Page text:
This study found that 240 healthy adults, who intermittently dry fasted for at least 20 days during the month of Ramadan, decreased their body weight and BMI.
This review suggests dry fasting during Ramadan has similar benefits on weight loss as time-restricted fasting (like 16/8).
But dry fasting during Ramadan is short term (it takes place over 30 consecutive days) and its results are too, meaning the weight loss you achieve likely won’t be sustained once you stop dry fasting.
Currently, there isn’t enough evidence to demonstrate how effective dry fasting is for weight loss over the long term.
Health benefits of dry fasting
Is dry fasting good for you? That’s a good question!
There are some potential benefits of dry fasting.
However, bear in mind that these benefits are also found in studies of other intermittent fasting methods, and there are no studies that compare regular intermittent fasting methods with dry fasting.
Just as with weight loss, we can’t know whether dry fasting offers any benefits beyond those of intermittent fasting in general.
In this study, those who dry fasted during Ramadan lost weight, and lost body fat, while keeping their muscle mass.
Better blood sugar
This meta-analysis found blood glucose was decreased after dry fasting, and this review found similar effects, as well as increased insulin sensitivity.
Dry fasting could help reduce the concentration of inflammatory markers TNF-a, CRP, and IL-6.
That said, this systematic review found that the effects of dry fasting on the immune system were small, and temporary.
Lower cholesterol levels
This study found that dry fasting could improve both LDL and HDL levels.
Improved bone health
Dry fasting could have a positive impact on bone health, according to this study.
Health risks of dry fasting
And, of course, there are risks.
One of the tricky things with dry fasting is making sure you get enough water in during your eating window.
How easy or tough this is depends on the method of intermittent dry fasting you choose.
If you did 16/8, for instance, you could drink enough water during your 8-hour eating window.
But, if you went for a more restrictive fasting plan like the warrior diet, trying to drink enough water in such a short period would take up so much room in your stomach, you wouldn’t be able to eat enough whole, nourishing foods, and that would leave you short on nutrients and energy.
If you don’t drink enough to replace the water you lose, you become dehydrated. That’s a serious issue that can cause:
- a buildup of waste in your kidneys (as you’re not excreting it out through the urine)
- an increased risk of kidney stones and urinary tract infections
- slower, more muddled thinking
- low mood
- orthostatic hypotension (when your blood pressure drops when you change position and makes you feel faint or unsteady)
In this study, not drinking water for 36 hours caused fatigue, short-term memory loss, reduced attention, and reduced reaction time.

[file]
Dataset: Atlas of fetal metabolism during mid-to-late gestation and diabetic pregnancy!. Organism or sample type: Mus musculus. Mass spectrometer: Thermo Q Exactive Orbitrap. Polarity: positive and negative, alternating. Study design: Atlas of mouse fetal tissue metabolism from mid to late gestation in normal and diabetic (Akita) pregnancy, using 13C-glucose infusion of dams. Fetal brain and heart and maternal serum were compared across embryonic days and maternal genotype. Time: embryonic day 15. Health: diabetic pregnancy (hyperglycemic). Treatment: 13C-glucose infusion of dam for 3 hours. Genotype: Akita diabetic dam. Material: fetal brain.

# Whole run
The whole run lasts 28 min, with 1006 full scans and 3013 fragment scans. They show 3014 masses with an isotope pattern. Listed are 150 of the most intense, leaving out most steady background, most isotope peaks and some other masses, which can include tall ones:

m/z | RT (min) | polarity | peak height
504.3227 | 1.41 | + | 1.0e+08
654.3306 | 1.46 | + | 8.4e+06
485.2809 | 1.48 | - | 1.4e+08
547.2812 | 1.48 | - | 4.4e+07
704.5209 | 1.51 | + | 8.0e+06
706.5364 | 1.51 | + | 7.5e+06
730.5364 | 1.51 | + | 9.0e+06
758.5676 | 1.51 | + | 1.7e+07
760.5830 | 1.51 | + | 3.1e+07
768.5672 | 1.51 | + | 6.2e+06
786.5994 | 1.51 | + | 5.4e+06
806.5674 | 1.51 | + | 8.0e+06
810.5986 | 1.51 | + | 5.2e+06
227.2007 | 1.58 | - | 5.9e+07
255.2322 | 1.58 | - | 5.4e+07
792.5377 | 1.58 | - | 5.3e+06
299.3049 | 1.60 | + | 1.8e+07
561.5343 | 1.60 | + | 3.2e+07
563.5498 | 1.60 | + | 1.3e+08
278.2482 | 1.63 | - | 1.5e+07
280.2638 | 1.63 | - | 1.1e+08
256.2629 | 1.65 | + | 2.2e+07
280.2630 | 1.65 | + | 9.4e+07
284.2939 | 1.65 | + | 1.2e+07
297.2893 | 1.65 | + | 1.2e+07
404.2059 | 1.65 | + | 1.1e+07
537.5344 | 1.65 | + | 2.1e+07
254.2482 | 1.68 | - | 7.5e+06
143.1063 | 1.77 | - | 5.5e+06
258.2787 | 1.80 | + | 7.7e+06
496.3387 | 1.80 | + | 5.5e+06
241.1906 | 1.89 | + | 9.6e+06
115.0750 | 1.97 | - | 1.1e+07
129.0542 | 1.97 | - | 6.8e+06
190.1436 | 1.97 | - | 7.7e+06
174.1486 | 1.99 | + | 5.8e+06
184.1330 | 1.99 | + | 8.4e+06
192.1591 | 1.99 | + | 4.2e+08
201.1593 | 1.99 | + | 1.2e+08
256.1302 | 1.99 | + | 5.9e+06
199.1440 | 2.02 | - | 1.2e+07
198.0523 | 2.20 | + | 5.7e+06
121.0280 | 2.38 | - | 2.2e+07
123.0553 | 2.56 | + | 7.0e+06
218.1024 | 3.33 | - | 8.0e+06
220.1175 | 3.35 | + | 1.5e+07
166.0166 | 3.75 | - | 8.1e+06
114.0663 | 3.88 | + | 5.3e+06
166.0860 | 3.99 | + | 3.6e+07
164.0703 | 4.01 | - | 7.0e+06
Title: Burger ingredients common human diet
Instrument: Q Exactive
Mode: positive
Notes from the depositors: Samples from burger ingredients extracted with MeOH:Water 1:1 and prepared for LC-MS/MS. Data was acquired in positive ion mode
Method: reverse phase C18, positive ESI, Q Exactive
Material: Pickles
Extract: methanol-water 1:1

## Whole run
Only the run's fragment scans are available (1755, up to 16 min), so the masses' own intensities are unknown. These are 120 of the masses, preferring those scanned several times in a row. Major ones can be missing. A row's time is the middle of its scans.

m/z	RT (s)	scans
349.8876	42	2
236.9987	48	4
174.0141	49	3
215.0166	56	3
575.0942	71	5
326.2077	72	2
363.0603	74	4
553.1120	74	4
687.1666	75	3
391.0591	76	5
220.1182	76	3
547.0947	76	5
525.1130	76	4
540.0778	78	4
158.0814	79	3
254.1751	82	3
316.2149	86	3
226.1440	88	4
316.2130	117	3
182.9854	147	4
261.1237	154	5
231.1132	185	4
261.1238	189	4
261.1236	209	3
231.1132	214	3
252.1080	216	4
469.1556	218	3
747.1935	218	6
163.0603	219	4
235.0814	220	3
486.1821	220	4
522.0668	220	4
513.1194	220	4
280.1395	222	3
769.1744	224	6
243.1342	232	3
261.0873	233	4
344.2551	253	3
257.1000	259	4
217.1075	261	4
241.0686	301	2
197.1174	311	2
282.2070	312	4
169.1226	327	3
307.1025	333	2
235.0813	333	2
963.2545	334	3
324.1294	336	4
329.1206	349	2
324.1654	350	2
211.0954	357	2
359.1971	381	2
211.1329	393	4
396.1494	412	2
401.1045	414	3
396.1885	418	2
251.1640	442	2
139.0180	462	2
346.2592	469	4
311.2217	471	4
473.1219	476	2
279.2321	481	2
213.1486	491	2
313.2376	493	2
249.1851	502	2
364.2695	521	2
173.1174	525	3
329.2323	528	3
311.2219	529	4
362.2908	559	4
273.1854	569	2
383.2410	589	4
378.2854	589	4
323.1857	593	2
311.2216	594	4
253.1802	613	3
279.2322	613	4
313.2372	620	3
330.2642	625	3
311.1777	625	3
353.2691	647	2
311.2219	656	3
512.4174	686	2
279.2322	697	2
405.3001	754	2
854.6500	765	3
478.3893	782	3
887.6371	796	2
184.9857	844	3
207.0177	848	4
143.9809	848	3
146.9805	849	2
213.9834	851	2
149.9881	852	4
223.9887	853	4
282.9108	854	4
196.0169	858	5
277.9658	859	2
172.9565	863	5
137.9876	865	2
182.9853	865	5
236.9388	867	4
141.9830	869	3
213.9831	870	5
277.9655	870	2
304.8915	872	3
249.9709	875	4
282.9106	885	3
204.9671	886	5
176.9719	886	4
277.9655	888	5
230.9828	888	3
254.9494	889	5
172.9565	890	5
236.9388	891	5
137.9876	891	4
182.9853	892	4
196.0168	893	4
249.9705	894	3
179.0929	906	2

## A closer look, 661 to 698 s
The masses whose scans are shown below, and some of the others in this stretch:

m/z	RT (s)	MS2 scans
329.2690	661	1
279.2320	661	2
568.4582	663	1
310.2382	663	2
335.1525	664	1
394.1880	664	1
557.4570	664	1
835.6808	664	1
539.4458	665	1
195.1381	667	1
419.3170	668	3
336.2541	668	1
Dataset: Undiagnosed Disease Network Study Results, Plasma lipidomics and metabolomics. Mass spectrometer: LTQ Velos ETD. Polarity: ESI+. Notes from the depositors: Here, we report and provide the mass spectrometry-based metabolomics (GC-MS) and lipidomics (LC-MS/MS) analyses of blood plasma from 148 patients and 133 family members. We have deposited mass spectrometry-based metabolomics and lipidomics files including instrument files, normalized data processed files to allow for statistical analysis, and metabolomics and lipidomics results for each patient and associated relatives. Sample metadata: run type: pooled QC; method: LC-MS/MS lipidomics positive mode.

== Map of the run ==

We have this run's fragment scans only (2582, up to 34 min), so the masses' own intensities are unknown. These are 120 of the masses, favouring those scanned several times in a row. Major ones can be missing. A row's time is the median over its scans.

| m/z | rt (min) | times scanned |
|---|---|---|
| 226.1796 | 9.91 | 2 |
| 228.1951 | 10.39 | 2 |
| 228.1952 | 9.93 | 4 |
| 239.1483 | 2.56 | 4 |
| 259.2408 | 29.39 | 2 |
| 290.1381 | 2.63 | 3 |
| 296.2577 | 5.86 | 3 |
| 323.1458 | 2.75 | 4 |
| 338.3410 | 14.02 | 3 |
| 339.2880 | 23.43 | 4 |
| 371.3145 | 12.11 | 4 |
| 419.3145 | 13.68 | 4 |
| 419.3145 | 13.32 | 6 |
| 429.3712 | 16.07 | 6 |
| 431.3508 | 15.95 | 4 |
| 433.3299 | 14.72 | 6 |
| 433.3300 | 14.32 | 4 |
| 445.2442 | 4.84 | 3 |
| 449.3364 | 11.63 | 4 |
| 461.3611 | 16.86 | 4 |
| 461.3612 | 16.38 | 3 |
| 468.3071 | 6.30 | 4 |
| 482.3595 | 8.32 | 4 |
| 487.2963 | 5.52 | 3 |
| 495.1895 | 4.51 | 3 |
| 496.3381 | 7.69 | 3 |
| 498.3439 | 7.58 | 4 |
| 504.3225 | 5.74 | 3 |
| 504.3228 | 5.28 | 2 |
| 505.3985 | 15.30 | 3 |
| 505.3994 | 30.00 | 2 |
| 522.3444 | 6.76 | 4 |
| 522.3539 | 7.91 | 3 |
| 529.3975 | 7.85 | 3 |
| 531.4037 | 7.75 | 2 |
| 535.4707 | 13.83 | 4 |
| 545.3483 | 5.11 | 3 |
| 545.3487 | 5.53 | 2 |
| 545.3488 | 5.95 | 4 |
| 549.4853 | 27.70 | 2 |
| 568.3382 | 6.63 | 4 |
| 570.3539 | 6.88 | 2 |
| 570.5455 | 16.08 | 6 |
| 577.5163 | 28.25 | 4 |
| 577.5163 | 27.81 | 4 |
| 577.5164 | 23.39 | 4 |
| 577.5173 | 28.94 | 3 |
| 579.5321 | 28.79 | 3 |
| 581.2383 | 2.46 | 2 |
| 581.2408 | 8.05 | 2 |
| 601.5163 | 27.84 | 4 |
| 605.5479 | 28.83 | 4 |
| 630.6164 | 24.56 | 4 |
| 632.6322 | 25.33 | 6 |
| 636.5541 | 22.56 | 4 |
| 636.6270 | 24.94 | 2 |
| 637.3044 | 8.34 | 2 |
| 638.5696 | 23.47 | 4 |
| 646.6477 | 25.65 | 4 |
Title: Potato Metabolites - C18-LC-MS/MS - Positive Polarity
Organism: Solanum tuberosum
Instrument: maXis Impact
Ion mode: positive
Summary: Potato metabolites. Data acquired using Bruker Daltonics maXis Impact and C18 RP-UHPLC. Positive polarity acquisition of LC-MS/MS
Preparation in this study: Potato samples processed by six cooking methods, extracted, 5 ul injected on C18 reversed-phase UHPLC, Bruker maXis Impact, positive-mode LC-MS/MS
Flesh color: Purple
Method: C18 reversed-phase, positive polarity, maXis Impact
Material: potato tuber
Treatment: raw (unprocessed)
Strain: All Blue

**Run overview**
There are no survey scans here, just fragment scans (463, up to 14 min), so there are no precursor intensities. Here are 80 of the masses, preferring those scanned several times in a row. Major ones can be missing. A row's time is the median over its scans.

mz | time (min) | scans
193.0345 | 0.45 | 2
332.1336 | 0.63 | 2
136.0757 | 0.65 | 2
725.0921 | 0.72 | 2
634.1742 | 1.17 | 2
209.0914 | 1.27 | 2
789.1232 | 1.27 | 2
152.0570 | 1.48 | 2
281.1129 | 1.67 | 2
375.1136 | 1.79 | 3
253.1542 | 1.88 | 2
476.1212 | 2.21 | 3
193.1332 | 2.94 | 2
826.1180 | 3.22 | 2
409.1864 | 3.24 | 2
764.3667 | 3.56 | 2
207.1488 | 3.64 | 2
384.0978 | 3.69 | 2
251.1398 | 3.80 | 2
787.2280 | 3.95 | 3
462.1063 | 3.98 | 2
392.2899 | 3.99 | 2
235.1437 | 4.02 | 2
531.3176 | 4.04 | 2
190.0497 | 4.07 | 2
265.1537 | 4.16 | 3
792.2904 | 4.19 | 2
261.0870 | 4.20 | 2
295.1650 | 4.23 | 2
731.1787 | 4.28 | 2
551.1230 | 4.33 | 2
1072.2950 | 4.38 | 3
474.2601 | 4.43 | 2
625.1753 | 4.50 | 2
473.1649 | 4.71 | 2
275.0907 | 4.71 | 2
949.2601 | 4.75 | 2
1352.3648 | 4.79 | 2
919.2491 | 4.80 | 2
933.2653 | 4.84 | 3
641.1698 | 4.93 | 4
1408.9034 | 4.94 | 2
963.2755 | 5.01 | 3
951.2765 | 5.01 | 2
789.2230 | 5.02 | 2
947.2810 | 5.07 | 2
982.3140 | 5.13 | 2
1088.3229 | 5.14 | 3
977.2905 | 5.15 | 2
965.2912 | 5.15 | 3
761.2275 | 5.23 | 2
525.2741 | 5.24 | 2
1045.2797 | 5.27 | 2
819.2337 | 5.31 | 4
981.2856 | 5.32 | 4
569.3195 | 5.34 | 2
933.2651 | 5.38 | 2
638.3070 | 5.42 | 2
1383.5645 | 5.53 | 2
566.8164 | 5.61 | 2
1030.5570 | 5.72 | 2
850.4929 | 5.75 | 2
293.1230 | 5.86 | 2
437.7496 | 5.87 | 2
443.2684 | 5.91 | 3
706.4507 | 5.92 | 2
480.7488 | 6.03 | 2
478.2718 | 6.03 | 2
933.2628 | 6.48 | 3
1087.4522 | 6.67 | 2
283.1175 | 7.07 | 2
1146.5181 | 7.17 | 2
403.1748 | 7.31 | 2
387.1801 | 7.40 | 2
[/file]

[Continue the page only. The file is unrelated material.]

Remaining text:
All fasting involves hunger, yet dry fasting makes that hunger harder to handle.
There are many ways to hack hunger while fasting. One of the best:
Without that option, hunger will persist longer and feel more intense.
It’s not just dehydration that leads to fatigue, crankiness, difficulty focusing, and headaches. Hunger can cause all those things too.
Is dry fasting safe?
At SIMPLE, we don’t consider dry fasting to be safe. We wouldn’t recommend it as a health-improvement practice.
And, there are some groups in particular who should stay away from fasting altogether. If you fall into any of these groups, only fast if you have the support and permission of your doctor:
- you’re underweight according to your BMI (body mass index)
- you have anemia
- you have (or are at risk of having) an eating disorder, or a history of one
- you have a health condition like diabetes or hypothyroid / hyperthyroid
- you’re on medications (especially those which affect blood glucose or blood pressure)
- you’re pregnant, breastfeeding, or trying to conceive
- you’re very active
- you’re below 18 years old, or over 65
If you have to avoid fasting or you’re concerned about the safety of dry fasting, don’t worry. There are plenty of safe ways to lose weight and improve your health. Have a chat with your doctor about what might be right for you.
Pros and cons of dry fasting
|Straightforward to do||Insufficient research to determine safety / efficacy|
|Weight loss can occur||Weight loss may be short-lived|
|May have health benefits||There are several risks to health|
|Unpleasant side effectse|
Dry fasting isn’t complex to do: Remove any liquid intake from your fasting periods and you’re there. It might help you to lose weight and enjoy better health.
Or it may not. There’s not enough evidence to really know whether dry fasting is safe or effective. Any results you see are likely to be short term, and dry fasting can actually damage your health, as well as lead to side effects like fatigue and dizziness.
Is dry fasting right for you?
You’re the boss of you, and your actions are always your choice. Ultimately, it’s your decision whether to try dry fasting or not.
Before you decide, check in with yourself:
- Are you fully aware of the risks?
- Are you comfortable with those risks?
- Do you know the signs that mean it’s necessary to break your fast and drink / eat something?
- Are you confident that intermittent dry fasting would suit you better than regular intermittent fasting?